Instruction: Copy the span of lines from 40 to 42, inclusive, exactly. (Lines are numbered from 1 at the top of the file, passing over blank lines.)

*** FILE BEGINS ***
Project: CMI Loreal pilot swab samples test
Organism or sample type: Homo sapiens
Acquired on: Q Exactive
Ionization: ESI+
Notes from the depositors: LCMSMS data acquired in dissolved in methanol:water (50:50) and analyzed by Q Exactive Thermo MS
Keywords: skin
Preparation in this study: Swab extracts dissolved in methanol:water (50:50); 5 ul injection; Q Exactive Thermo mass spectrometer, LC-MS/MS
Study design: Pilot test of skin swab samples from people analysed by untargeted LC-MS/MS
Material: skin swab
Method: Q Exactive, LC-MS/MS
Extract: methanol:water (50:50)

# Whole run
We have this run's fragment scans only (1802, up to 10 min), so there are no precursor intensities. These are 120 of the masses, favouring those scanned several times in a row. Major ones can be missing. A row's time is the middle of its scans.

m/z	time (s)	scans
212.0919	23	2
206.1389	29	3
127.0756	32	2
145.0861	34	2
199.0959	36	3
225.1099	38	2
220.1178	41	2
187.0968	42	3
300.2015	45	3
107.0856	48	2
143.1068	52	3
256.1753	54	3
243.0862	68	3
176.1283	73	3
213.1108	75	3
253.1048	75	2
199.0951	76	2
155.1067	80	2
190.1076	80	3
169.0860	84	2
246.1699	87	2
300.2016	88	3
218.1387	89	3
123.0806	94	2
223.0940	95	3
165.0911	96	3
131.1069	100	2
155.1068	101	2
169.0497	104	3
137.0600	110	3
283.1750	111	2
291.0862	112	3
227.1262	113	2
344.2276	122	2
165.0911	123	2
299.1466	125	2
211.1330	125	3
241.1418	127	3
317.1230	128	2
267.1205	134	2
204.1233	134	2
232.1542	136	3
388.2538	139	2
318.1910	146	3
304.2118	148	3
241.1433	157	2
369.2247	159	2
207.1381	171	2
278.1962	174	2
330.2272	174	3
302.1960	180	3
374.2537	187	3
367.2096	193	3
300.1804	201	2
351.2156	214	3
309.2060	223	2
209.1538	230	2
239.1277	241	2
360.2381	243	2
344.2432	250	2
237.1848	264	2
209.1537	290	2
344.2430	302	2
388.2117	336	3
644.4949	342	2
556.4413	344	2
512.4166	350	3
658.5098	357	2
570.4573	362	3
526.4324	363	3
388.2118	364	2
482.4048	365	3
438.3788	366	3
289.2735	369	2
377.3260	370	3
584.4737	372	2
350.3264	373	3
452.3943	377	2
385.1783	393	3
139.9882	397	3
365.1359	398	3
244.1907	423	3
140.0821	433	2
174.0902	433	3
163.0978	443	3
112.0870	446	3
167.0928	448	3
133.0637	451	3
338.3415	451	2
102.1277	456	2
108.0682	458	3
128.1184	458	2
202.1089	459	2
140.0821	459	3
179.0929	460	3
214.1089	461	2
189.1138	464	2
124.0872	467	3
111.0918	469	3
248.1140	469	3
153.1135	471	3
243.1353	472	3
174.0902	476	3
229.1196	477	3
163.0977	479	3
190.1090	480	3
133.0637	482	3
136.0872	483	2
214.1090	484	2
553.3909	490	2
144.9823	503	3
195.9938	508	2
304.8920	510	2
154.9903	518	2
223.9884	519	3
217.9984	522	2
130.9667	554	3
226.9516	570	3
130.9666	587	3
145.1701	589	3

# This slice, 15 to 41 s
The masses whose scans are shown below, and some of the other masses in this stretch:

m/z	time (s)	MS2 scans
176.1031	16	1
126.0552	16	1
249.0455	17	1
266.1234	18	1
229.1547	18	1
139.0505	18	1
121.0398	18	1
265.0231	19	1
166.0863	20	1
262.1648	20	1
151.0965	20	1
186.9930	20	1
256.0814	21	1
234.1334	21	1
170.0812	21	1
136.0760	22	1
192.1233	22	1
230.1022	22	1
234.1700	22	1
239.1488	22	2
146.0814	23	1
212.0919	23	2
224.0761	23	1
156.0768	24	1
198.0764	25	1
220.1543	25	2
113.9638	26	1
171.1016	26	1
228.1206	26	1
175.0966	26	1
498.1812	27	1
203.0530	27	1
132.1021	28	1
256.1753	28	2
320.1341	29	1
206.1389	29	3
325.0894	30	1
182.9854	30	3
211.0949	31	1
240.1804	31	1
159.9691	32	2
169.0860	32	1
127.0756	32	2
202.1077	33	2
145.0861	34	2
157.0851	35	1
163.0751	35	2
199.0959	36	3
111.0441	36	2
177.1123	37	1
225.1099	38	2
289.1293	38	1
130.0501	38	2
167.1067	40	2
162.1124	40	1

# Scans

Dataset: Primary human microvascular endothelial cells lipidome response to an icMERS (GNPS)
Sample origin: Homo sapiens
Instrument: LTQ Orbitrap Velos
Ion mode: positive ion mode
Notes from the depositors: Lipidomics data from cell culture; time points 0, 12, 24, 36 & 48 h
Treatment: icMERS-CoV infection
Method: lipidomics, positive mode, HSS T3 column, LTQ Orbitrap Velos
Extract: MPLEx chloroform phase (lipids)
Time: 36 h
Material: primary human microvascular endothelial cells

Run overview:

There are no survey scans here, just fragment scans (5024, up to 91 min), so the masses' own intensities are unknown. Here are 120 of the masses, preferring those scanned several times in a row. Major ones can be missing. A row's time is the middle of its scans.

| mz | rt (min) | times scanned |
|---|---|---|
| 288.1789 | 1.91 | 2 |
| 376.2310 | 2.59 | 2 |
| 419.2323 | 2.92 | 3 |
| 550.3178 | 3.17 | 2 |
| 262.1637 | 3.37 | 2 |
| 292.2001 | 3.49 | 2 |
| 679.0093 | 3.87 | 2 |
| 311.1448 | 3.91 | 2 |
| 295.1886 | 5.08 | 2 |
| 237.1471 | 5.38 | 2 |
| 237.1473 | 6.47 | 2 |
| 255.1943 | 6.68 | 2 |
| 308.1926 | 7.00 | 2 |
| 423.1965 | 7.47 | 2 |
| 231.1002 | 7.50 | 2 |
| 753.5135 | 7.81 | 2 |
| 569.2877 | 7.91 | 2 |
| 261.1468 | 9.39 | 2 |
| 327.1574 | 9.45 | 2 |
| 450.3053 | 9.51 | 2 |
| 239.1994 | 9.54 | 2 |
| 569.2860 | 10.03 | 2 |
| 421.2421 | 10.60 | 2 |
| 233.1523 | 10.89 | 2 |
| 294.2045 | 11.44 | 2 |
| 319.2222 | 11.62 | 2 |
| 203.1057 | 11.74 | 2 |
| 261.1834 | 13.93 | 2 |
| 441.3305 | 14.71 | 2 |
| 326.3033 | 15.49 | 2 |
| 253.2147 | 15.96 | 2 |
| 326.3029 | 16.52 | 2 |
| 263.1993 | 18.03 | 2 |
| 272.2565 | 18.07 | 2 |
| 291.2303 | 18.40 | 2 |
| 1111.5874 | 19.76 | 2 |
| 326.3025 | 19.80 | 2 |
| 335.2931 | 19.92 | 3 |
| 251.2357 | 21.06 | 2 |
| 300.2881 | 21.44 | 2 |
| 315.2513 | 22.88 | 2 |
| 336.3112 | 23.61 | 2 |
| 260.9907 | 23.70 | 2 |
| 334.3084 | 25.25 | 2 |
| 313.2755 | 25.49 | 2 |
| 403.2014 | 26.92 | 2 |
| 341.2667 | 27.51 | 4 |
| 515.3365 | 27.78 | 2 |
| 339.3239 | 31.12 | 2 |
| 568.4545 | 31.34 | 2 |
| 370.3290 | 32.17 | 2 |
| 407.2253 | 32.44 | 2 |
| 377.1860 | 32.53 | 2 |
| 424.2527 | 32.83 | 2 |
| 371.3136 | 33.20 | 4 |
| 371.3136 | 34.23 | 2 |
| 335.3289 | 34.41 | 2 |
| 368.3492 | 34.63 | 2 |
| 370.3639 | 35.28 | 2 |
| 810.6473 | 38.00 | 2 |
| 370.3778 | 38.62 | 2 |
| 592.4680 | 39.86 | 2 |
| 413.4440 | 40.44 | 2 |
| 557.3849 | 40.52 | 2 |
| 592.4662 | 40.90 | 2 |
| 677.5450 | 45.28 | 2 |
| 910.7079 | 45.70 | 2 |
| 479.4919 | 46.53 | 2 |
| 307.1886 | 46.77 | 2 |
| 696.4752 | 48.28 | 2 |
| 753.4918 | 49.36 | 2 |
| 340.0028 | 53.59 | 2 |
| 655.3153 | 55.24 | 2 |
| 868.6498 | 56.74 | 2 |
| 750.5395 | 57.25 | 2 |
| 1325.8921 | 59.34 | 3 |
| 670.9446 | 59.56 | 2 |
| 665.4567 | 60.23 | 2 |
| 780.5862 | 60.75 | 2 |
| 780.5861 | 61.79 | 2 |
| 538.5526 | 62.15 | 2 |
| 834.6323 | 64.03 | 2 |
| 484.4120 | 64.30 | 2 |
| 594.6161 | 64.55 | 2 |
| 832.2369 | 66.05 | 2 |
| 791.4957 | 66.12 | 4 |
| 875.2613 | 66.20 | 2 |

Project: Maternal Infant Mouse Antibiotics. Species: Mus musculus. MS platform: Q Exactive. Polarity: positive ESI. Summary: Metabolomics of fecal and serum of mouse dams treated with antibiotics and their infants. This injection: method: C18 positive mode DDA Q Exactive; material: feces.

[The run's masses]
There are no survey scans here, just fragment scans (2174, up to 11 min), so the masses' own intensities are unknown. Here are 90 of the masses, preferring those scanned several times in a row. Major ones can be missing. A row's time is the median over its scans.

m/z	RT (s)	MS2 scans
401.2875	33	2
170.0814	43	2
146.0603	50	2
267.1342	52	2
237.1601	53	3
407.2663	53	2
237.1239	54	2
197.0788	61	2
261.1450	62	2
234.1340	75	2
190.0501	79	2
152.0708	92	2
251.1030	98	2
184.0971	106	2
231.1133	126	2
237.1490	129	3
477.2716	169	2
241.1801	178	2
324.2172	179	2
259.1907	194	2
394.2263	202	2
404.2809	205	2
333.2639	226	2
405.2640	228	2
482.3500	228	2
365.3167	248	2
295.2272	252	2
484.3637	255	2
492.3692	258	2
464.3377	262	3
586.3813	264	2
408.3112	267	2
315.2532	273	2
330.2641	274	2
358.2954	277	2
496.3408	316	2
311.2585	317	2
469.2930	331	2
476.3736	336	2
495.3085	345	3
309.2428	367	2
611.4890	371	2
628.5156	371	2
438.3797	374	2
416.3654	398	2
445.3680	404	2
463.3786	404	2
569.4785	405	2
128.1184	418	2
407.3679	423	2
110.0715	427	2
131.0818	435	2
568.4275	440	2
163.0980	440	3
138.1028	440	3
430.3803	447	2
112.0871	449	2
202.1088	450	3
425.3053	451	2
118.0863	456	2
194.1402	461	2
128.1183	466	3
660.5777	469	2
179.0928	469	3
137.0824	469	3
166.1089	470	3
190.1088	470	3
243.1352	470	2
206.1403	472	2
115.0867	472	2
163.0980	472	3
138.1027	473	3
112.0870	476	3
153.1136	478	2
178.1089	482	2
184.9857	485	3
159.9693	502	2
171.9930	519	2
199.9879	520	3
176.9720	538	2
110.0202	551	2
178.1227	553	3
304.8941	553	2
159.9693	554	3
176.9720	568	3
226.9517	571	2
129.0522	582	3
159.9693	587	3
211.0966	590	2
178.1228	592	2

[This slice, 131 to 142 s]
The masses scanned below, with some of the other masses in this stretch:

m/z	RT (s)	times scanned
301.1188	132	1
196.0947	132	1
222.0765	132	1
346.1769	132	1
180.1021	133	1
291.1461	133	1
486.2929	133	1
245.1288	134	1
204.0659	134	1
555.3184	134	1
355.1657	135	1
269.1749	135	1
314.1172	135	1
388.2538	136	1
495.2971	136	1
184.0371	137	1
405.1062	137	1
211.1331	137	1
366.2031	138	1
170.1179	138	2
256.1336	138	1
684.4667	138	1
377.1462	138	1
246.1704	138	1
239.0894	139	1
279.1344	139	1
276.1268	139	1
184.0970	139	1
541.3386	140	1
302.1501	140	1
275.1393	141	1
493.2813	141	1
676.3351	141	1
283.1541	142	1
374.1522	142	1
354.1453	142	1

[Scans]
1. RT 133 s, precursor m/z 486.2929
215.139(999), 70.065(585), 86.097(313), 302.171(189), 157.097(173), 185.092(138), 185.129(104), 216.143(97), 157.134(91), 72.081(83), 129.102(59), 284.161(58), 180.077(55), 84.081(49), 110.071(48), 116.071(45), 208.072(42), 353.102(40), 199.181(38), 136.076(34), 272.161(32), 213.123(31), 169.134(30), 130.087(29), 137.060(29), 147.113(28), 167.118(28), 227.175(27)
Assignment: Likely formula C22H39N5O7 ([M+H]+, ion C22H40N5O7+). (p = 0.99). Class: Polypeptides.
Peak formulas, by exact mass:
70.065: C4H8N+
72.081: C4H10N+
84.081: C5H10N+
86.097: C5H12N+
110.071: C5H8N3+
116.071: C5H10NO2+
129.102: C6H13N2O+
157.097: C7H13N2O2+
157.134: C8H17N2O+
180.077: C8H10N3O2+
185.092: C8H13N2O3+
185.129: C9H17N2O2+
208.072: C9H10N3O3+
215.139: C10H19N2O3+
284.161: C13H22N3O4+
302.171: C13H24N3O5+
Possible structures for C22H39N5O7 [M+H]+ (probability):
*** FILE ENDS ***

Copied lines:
165.0911	96	3
131.1069	100	2
155.1068	101	2